Julian Carter-Manning is a Co-founder and MD at Yellow Zebra Safaris.

If you would like to be a guest blogger on A Luxury Travel Blog in order to raise your profile, please contact us.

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5 special stopovers in the Southern Cape, South Africa

If you are thinking about a travel holiday in a place that is far removed from crowds of tourists and long lines of sightseers, with luxury accommodation, breath-taking scenery and a surprise or two, the south-east of South Africa should be on your list for serious consideration.

Southern Cape, Umngazi, landscape

Umngazi Bungalows: gem of the Wild Coast

Rugged coastlines, dense indigenous forests, undulating hills, pristine beaches and abundant sunshine make the Wild Coast of the Transkei unique in the world.

Southern Cape, Umngazi resort

Umngazi Lodge lies on this rugged coastline, where the Umngazi River flows into the Indian Ocean. Comfortable thatched bungalows, sumptuous catering on the outdoor terrace, pretty living areas with fireplaces, and a world-class spa are signature facilities of this outstanding resort.

Southern Cape, Umngazi, lounge

Outdoor activities include playing tennis, swimming, fishing, boat trips on the river, dune surfing and hiking. On rainy days the library, games room, pool table, kid’s playroom and art corner will keep everyone entertained. The interesting history, mystical aura and natural beauty of Umngazi will make you return again and again.

Southern Cape, Umngazi pool

Port Elizabeth: the friendly city

The capital of the Eastern Cape Province is a beautiful seaside metropolis with the infrastructure and facilities of a modern city, but with the friendly laidback atmosphere of a rural village. The long coastline that borders the city and the moderate climate, make Port Elizabeth a tourist paradise all year round.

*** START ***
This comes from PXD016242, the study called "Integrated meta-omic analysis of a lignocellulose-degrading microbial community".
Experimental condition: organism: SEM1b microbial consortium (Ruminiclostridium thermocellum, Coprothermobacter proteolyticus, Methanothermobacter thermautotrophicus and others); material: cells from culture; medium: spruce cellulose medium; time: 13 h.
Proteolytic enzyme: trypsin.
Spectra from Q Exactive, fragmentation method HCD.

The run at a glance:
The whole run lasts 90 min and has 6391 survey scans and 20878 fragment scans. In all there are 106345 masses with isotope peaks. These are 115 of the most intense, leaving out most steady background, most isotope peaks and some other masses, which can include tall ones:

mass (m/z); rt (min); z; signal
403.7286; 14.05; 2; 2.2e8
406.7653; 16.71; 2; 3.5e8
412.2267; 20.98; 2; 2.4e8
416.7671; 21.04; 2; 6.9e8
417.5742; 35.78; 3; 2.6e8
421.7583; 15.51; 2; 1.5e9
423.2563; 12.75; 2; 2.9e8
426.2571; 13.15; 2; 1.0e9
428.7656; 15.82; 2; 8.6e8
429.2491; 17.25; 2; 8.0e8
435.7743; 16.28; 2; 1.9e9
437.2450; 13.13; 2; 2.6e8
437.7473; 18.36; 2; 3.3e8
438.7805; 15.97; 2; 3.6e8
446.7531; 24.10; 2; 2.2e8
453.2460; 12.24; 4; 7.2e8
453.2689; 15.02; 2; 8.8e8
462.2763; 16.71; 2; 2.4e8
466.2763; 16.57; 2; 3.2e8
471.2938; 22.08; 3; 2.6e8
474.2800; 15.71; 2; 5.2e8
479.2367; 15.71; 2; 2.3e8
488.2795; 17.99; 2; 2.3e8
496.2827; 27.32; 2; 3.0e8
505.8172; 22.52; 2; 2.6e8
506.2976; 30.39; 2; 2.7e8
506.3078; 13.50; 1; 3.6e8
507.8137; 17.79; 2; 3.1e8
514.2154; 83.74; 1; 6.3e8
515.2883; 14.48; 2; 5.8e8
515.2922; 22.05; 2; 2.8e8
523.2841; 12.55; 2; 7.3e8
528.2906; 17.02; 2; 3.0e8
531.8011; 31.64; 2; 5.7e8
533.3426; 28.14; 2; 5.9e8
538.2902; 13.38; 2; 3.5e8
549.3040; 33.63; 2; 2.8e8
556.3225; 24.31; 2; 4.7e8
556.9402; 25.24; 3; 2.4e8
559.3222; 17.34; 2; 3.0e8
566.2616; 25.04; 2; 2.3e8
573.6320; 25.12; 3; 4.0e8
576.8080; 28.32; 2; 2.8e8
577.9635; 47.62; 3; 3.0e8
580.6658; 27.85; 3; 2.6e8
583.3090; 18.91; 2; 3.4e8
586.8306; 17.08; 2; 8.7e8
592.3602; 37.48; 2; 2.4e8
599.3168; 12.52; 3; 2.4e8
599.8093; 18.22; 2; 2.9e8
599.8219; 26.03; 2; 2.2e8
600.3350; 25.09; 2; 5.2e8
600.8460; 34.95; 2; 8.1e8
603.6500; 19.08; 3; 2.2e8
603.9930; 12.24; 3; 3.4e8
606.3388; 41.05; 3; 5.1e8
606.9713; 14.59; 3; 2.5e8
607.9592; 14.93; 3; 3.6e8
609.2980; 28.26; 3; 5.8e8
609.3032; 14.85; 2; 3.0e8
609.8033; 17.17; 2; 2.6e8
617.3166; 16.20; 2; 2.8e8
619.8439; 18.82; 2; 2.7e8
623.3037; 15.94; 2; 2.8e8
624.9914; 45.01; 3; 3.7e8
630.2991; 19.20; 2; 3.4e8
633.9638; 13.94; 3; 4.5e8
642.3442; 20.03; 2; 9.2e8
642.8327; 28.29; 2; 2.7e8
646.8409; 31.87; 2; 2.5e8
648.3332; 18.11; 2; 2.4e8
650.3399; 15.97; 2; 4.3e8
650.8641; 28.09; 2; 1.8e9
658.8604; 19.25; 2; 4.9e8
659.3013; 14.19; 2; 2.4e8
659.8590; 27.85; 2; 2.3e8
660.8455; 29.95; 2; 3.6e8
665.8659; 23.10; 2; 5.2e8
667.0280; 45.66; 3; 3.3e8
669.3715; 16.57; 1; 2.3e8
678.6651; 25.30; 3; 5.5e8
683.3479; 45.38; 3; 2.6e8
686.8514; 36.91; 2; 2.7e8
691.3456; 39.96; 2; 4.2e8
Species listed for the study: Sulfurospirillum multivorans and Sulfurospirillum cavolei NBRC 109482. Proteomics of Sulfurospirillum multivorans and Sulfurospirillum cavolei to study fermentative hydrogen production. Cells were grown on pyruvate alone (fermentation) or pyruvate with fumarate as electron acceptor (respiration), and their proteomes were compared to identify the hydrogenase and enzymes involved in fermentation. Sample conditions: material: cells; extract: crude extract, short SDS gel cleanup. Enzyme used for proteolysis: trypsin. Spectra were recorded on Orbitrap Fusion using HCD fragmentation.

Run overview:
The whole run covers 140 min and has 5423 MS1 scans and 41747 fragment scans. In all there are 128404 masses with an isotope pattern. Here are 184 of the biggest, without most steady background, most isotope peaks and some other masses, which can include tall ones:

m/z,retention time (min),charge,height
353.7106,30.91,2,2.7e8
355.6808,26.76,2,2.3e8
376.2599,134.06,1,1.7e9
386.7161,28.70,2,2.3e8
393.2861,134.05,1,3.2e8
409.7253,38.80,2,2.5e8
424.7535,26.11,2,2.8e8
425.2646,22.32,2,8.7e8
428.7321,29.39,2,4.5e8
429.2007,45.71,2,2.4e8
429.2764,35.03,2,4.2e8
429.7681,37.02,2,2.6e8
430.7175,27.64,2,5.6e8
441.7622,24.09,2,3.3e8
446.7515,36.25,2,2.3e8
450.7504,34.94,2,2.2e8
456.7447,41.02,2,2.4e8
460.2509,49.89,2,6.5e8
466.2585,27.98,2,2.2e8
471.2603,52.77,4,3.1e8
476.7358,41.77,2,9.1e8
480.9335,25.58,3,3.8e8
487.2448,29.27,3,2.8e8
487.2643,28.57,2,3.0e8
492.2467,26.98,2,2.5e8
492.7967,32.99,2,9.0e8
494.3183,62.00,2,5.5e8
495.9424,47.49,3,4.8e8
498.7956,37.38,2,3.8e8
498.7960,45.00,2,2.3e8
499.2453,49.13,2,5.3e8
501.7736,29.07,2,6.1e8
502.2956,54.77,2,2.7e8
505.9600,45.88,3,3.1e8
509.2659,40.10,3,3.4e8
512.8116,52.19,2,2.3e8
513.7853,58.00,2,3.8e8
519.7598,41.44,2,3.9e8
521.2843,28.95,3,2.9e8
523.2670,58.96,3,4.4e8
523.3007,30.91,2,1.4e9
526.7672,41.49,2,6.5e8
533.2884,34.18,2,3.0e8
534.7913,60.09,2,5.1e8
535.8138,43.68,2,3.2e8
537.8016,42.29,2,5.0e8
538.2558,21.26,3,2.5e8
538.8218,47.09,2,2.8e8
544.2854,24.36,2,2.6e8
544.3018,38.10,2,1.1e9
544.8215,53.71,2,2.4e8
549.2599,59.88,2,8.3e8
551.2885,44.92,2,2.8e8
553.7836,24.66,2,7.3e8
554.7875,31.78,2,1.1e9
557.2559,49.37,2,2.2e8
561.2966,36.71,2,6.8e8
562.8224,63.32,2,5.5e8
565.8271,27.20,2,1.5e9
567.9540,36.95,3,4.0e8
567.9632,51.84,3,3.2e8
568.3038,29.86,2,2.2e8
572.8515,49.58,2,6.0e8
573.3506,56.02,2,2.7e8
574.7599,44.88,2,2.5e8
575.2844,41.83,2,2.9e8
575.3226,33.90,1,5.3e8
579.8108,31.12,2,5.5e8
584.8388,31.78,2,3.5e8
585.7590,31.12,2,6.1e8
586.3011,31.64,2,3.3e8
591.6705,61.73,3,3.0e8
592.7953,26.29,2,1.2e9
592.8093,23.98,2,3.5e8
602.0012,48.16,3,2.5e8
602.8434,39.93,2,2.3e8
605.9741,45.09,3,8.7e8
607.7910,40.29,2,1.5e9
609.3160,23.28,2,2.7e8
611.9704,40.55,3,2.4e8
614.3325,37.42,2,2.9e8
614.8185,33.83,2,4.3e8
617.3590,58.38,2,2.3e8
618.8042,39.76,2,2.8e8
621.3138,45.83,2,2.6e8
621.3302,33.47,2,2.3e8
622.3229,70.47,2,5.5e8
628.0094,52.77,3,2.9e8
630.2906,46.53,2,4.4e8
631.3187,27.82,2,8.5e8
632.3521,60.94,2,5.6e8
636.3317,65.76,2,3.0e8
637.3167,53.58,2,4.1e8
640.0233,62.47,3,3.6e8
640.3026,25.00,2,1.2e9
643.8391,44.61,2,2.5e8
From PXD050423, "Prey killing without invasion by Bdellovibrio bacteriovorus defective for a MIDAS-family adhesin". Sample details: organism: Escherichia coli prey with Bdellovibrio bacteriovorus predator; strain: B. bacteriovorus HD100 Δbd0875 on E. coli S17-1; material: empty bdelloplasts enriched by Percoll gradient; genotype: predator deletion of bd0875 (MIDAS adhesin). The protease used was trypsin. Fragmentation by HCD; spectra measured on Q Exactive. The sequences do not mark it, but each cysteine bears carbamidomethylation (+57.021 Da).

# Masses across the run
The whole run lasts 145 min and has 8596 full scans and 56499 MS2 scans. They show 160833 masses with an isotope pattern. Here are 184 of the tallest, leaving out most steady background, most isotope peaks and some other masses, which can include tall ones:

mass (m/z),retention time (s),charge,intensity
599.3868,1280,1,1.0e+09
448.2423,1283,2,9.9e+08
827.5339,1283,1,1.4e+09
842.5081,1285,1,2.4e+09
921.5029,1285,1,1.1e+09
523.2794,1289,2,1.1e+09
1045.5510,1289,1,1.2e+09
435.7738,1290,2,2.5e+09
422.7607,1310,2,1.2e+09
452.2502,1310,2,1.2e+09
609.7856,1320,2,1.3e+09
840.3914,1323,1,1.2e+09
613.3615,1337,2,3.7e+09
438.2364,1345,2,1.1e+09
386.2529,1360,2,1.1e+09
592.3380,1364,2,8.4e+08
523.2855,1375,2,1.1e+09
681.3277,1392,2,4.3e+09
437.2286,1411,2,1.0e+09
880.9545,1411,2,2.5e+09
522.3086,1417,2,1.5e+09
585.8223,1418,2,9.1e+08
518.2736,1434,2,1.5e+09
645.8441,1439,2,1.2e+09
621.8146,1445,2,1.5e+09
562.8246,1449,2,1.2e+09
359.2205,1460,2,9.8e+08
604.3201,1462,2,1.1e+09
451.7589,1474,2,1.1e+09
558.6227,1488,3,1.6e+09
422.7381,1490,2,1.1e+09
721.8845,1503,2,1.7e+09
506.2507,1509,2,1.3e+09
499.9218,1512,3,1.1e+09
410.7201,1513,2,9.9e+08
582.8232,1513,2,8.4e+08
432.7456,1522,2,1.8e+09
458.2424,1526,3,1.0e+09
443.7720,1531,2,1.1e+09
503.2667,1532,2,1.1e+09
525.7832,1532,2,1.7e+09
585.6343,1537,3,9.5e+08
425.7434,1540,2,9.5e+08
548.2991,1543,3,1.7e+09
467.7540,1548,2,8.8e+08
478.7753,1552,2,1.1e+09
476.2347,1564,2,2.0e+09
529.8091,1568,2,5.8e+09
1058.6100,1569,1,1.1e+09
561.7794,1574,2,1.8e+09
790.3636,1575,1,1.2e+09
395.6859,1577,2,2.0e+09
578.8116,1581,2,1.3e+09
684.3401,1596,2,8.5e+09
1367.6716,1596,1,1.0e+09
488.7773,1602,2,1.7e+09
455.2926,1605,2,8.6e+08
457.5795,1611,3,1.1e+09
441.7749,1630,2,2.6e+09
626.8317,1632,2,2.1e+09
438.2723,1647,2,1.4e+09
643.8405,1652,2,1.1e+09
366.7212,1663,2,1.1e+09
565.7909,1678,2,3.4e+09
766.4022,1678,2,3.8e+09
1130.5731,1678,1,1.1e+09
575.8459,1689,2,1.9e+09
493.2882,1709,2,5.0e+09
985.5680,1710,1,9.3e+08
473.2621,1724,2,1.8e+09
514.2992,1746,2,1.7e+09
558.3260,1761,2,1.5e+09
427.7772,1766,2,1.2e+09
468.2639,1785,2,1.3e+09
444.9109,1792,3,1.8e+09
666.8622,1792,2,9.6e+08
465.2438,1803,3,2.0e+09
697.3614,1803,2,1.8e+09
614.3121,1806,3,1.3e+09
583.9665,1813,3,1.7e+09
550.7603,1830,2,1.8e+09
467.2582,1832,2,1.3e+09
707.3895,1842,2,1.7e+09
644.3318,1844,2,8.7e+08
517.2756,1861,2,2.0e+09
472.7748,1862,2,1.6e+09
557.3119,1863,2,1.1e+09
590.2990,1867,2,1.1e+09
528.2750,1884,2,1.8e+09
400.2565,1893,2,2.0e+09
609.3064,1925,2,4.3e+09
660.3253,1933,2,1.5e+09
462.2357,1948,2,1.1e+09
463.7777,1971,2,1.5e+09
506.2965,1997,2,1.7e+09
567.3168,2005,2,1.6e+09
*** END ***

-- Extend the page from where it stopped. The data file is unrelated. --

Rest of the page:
Southern Cape, PE, Boardwalk

Tourists will appreciate the good accommodation like Blue Lotus Guest House, nice restaurants and shops at The Boardwalk and beautiful blue flag beaches.

Southern Cape, PE, Blue Lotus Guest House

ADDO Rest Camp: the heart of the Addo Elephant Park

Over recent years, Addo Elephant Park has become one of the most popular wildlife resorts in Southern Africa. There are many elephants: big bulls, caring mothers and tiny babies, old ones and teenagers, peaceful ones and those who want to let you know Addo is theirs and you are just a guest in their world – unforgettable sightings!

Southern Cape, Nyathi, elephants

But, the Park is much more than just an elephant sanctuary – various buck species, picture-pretty zebras and many more wild animals happily share the plains and the bush in Addo.